We went to our Zone Training meeting with the young missionaries on Wednesday. We appreciate their dedication and enthusiasm! We've been reading the Book of Mormon as a mission for the past few weeks. We plan to finish by December 1st. Four or five chapters a day. Some of the missionaries mentioned how they were able to have the right responses to their investigators since they had just recently read those verses.
We also got news that day from the US about the election. God bless America.
There have also been protests here in Korea over the past several Saturdays. We live close enough to the city center that we heard the protests going into the wee hours of the night / morning last night. It started getting quiet about 3 am. It is kind of unsettling to hear the unrest. While we were out, we noticed that the police were gathering and redirecting traffic, so we headed home early in the afternoon. We heard there were 1,000,000 people at this protest. But there were few signs of it today. Only about 10 protesters were still out when we went home from church. To balance it out, there were about 14 police on either side of them. Keeping watch.
One afternoon this week we left the office early to spend a little time with our friend, Jake. We visited Namsangol Hanok Village. This park has several older homes that have been restored and relocated here. They think they are dated from the 1800s.
I saw these girls dressed up and posing for a photo. I thought I could sneak a picture too, but one girl spotted me and posed for me!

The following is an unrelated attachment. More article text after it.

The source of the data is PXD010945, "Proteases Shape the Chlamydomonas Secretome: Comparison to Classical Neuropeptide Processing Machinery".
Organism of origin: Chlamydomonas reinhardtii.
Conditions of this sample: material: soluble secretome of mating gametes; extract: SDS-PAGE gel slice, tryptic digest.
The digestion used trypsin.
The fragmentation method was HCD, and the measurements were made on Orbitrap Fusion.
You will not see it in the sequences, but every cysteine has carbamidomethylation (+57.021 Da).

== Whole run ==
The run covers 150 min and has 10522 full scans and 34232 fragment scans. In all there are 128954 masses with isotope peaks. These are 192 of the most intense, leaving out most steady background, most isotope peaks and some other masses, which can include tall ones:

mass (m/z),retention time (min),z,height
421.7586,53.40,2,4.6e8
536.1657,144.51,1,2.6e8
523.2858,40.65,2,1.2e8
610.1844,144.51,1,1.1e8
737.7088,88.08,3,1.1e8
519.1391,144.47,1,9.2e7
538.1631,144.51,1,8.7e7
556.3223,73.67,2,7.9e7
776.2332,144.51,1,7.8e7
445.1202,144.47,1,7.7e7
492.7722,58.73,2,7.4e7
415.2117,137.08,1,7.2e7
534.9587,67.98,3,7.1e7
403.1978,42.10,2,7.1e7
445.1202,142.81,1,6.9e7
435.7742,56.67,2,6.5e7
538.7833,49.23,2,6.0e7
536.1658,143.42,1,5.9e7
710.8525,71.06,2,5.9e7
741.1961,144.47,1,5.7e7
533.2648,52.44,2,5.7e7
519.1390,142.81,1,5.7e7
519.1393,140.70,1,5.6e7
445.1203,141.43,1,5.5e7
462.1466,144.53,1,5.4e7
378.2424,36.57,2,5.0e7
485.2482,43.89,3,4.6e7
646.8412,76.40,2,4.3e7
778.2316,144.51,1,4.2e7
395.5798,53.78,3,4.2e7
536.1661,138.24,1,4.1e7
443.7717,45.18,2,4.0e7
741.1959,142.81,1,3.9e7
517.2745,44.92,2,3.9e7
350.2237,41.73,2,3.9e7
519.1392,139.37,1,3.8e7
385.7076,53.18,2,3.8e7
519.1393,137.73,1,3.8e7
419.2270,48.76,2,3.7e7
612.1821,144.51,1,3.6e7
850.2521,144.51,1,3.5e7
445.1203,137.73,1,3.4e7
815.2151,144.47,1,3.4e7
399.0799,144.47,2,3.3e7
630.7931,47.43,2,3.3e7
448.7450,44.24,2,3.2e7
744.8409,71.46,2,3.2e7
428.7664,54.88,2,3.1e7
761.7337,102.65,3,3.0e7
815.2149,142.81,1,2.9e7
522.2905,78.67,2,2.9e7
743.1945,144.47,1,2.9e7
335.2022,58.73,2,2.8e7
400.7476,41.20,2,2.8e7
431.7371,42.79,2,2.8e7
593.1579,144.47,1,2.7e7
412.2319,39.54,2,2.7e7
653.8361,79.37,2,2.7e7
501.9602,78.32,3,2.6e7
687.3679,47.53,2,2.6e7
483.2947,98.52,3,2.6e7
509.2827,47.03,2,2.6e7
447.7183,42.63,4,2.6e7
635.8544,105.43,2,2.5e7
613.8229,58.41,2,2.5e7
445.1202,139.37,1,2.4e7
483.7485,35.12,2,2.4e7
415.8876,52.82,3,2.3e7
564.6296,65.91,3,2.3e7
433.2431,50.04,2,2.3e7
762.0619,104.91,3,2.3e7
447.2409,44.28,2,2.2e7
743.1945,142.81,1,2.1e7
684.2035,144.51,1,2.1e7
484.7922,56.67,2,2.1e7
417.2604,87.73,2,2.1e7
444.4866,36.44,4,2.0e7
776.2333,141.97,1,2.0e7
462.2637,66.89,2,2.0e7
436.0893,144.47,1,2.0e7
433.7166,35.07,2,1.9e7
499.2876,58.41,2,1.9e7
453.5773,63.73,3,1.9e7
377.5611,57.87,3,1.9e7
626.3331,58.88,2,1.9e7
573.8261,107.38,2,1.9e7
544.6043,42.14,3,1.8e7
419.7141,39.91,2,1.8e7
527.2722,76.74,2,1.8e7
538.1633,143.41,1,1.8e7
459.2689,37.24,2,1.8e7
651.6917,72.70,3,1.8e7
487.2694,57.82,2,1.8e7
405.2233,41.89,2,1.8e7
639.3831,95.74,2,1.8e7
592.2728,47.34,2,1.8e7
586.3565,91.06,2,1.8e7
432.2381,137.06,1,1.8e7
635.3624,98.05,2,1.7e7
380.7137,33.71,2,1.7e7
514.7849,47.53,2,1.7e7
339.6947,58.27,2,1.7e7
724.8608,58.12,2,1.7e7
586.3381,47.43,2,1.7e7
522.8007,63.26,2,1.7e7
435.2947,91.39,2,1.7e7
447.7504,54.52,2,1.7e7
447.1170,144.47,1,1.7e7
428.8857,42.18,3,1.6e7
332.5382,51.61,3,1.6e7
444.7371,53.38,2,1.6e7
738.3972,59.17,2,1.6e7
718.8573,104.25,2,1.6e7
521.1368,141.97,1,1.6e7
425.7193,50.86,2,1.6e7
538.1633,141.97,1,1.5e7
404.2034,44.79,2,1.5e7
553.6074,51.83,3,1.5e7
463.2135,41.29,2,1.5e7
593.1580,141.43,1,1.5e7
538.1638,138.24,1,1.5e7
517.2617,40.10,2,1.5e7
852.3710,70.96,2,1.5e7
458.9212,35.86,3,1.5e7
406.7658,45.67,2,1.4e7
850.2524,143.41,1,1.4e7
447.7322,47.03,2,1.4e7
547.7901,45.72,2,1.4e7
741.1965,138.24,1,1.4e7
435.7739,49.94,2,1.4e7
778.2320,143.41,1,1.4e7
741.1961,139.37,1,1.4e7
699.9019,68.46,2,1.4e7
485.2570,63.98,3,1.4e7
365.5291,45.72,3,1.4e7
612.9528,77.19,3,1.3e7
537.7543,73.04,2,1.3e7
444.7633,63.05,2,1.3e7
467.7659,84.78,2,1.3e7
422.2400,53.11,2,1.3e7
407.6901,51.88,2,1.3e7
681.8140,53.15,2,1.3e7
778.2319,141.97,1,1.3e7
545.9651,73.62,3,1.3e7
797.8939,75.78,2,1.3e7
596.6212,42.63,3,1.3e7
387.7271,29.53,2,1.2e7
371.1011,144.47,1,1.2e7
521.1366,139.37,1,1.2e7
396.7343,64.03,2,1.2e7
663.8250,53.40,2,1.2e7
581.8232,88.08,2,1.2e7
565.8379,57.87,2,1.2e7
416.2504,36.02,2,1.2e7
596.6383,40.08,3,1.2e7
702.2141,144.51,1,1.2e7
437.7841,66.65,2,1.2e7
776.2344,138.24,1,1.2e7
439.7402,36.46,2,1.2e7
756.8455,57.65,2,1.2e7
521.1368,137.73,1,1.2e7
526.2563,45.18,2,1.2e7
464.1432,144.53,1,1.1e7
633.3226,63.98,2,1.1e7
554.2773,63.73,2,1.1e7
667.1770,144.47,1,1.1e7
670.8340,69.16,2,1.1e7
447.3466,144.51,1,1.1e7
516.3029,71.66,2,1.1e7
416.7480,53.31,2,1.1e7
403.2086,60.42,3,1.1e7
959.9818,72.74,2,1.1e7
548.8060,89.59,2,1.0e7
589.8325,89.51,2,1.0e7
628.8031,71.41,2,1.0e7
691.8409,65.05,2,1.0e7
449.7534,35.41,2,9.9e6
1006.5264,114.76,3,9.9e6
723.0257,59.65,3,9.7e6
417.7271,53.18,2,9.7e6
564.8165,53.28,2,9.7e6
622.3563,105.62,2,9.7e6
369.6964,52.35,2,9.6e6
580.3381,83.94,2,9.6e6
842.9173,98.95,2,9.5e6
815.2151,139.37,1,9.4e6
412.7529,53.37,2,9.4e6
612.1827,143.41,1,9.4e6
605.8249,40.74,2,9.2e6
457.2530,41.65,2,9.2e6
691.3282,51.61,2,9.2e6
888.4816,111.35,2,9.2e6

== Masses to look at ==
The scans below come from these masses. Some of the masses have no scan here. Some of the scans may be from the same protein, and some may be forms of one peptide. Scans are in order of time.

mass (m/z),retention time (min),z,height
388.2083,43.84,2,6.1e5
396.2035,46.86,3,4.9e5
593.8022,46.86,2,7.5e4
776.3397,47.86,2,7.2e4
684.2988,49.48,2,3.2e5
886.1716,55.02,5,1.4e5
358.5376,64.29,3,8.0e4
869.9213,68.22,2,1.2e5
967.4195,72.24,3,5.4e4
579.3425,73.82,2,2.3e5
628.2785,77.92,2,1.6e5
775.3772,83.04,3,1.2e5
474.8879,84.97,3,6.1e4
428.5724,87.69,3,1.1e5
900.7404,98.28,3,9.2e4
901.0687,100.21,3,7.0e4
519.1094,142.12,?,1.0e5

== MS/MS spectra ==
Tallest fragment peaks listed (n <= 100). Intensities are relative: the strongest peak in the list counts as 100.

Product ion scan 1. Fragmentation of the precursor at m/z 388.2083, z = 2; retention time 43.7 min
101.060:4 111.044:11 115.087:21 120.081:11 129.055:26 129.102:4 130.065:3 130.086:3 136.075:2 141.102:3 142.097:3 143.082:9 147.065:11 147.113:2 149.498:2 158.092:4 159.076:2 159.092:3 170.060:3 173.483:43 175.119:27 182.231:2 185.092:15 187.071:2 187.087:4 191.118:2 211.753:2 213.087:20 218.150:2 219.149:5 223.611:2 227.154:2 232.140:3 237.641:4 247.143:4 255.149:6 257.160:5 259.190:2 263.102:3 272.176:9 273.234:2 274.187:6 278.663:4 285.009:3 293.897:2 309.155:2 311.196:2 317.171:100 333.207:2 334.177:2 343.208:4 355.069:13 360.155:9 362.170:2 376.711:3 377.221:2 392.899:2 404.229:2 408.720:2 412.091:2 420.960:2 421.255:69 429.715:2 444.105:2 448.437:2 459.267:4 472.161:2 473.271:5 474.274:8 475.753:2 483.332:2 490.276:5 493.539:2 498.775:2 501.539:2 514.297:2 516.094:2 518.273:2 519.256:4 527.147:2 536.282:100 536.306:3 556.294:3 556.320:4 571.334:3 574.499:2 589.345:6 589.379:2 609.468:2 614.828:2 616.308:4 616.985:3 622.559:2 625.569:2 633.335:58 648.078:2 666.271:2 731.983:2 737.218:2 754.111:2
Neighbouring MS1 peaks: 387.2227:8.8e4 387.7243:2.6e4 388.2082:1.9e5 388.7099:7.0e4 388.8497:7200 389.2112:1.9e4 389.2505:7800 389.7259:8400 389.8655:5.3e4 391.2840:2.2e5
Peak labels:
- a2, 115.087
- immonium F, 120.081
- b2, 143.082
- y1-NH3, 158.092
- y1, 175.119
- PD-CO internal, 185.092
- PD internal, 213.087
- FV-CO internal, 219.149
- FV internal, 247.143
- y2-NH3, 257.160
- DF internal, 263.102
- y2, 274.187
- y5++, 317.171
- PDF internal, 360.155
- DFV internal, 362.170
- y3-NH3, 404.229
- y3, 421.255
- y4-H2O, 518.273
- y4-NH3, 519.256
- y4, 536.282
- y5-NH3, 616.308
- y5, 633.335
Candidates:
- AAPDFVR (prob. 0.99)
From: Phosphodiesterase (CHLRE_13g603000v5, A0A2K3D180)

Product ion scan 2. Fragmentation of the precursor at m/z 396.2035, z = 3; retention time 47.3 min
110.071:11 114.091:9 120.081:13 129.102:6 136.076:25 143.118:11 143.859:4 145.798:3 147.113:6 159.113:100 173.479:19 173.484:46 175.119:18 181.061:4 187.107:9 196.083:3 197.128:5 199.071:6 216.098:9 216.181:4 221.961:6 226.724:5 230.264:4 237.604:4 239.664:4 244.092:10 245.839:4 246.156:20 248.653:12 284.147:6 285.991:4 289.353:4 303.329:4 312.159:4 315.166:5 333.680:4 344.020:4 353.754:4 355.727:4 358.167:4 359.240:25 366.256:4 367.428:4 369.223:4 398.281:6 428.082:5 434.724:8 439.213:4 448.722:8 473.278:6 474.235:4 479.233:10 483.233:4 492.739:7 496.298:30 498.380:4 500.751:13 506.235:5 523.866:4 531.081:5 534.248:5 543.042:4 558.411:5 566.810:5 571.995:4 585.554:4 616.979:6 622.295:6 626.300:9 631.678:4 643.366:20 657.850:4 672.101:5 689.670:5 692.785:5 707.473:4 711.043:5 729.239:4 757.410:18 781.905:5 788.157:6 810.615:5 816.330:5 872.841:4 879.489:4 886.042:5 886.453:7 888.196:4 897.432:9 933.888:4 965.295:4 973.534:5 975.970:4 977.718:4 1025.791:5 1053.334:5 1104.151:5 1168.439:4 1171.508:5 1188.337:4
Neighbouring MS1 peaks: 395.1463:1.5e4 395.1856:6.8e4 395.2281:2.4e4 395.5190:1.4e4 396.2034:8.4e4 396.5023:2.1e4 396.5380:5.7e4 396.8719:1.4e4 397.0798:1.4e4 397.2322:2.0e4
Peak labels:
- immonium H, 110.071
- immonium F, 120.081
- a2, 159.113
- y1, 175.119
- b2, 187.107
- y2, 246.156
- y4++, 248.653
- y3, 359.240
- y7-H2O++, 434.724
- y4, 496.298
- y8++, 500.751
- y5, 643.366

We're seeing more fall colors this week. This tree was especially beautiful.
This is the famous chicken soup restaurant with people lined up waiting to go inside. We pass by on our walk home from the office. There's almost always a crowd here. We ate dinner with the missionaries here last week.
It was beautiful Saturday morning. We went to the Seoul Museum of History. These are samples of the reconstruction of the palaces. These are concrete, but the originals were carved wood.
We could get a closer view of the flying monkeys or whatever they are.
This gives the explanation of the symbols on the Korean flag. Four of the eight yin and yang symbols are on the flag
The white background symbolizes peace. The red and blue center is for balance and harmony. The blue part represents Yin (in Chinese) for the negative aspects of the balance and red is Yang for the positive. The trigrams at the corners also represent balance. Top left is "Heaven", bottom left is "Fire", top right is "Water" and bottom right represents "Earth."
Also, the white represents the "Land", the circle is "People" and the trigrams is for "Government".
Inside the museum, the history of the Seoul area is displayed. At the end of the Korean War, people flocked into Seoul and set up shanty towns. The government started building high rise apartment buildings to house them all. They had to build bridges across the river. The older missionaries who served here back in the 1970s tell us there was no subway system then and only a few bridges. They have made tremendous changes here in the last 50 years.
This is an amazing model showing the city's growth. It fills an entire room.
There was also a display of Korean fashion designs.
Next door is Gyeonghuigung Palace originally constructed in 1618.
We had a change of leadership in our branch today. We have the same branch president, but two new counselors were called. There is a fair amount of change due to work and military assignments. It's a little melting pot of wonderful people from all over the world.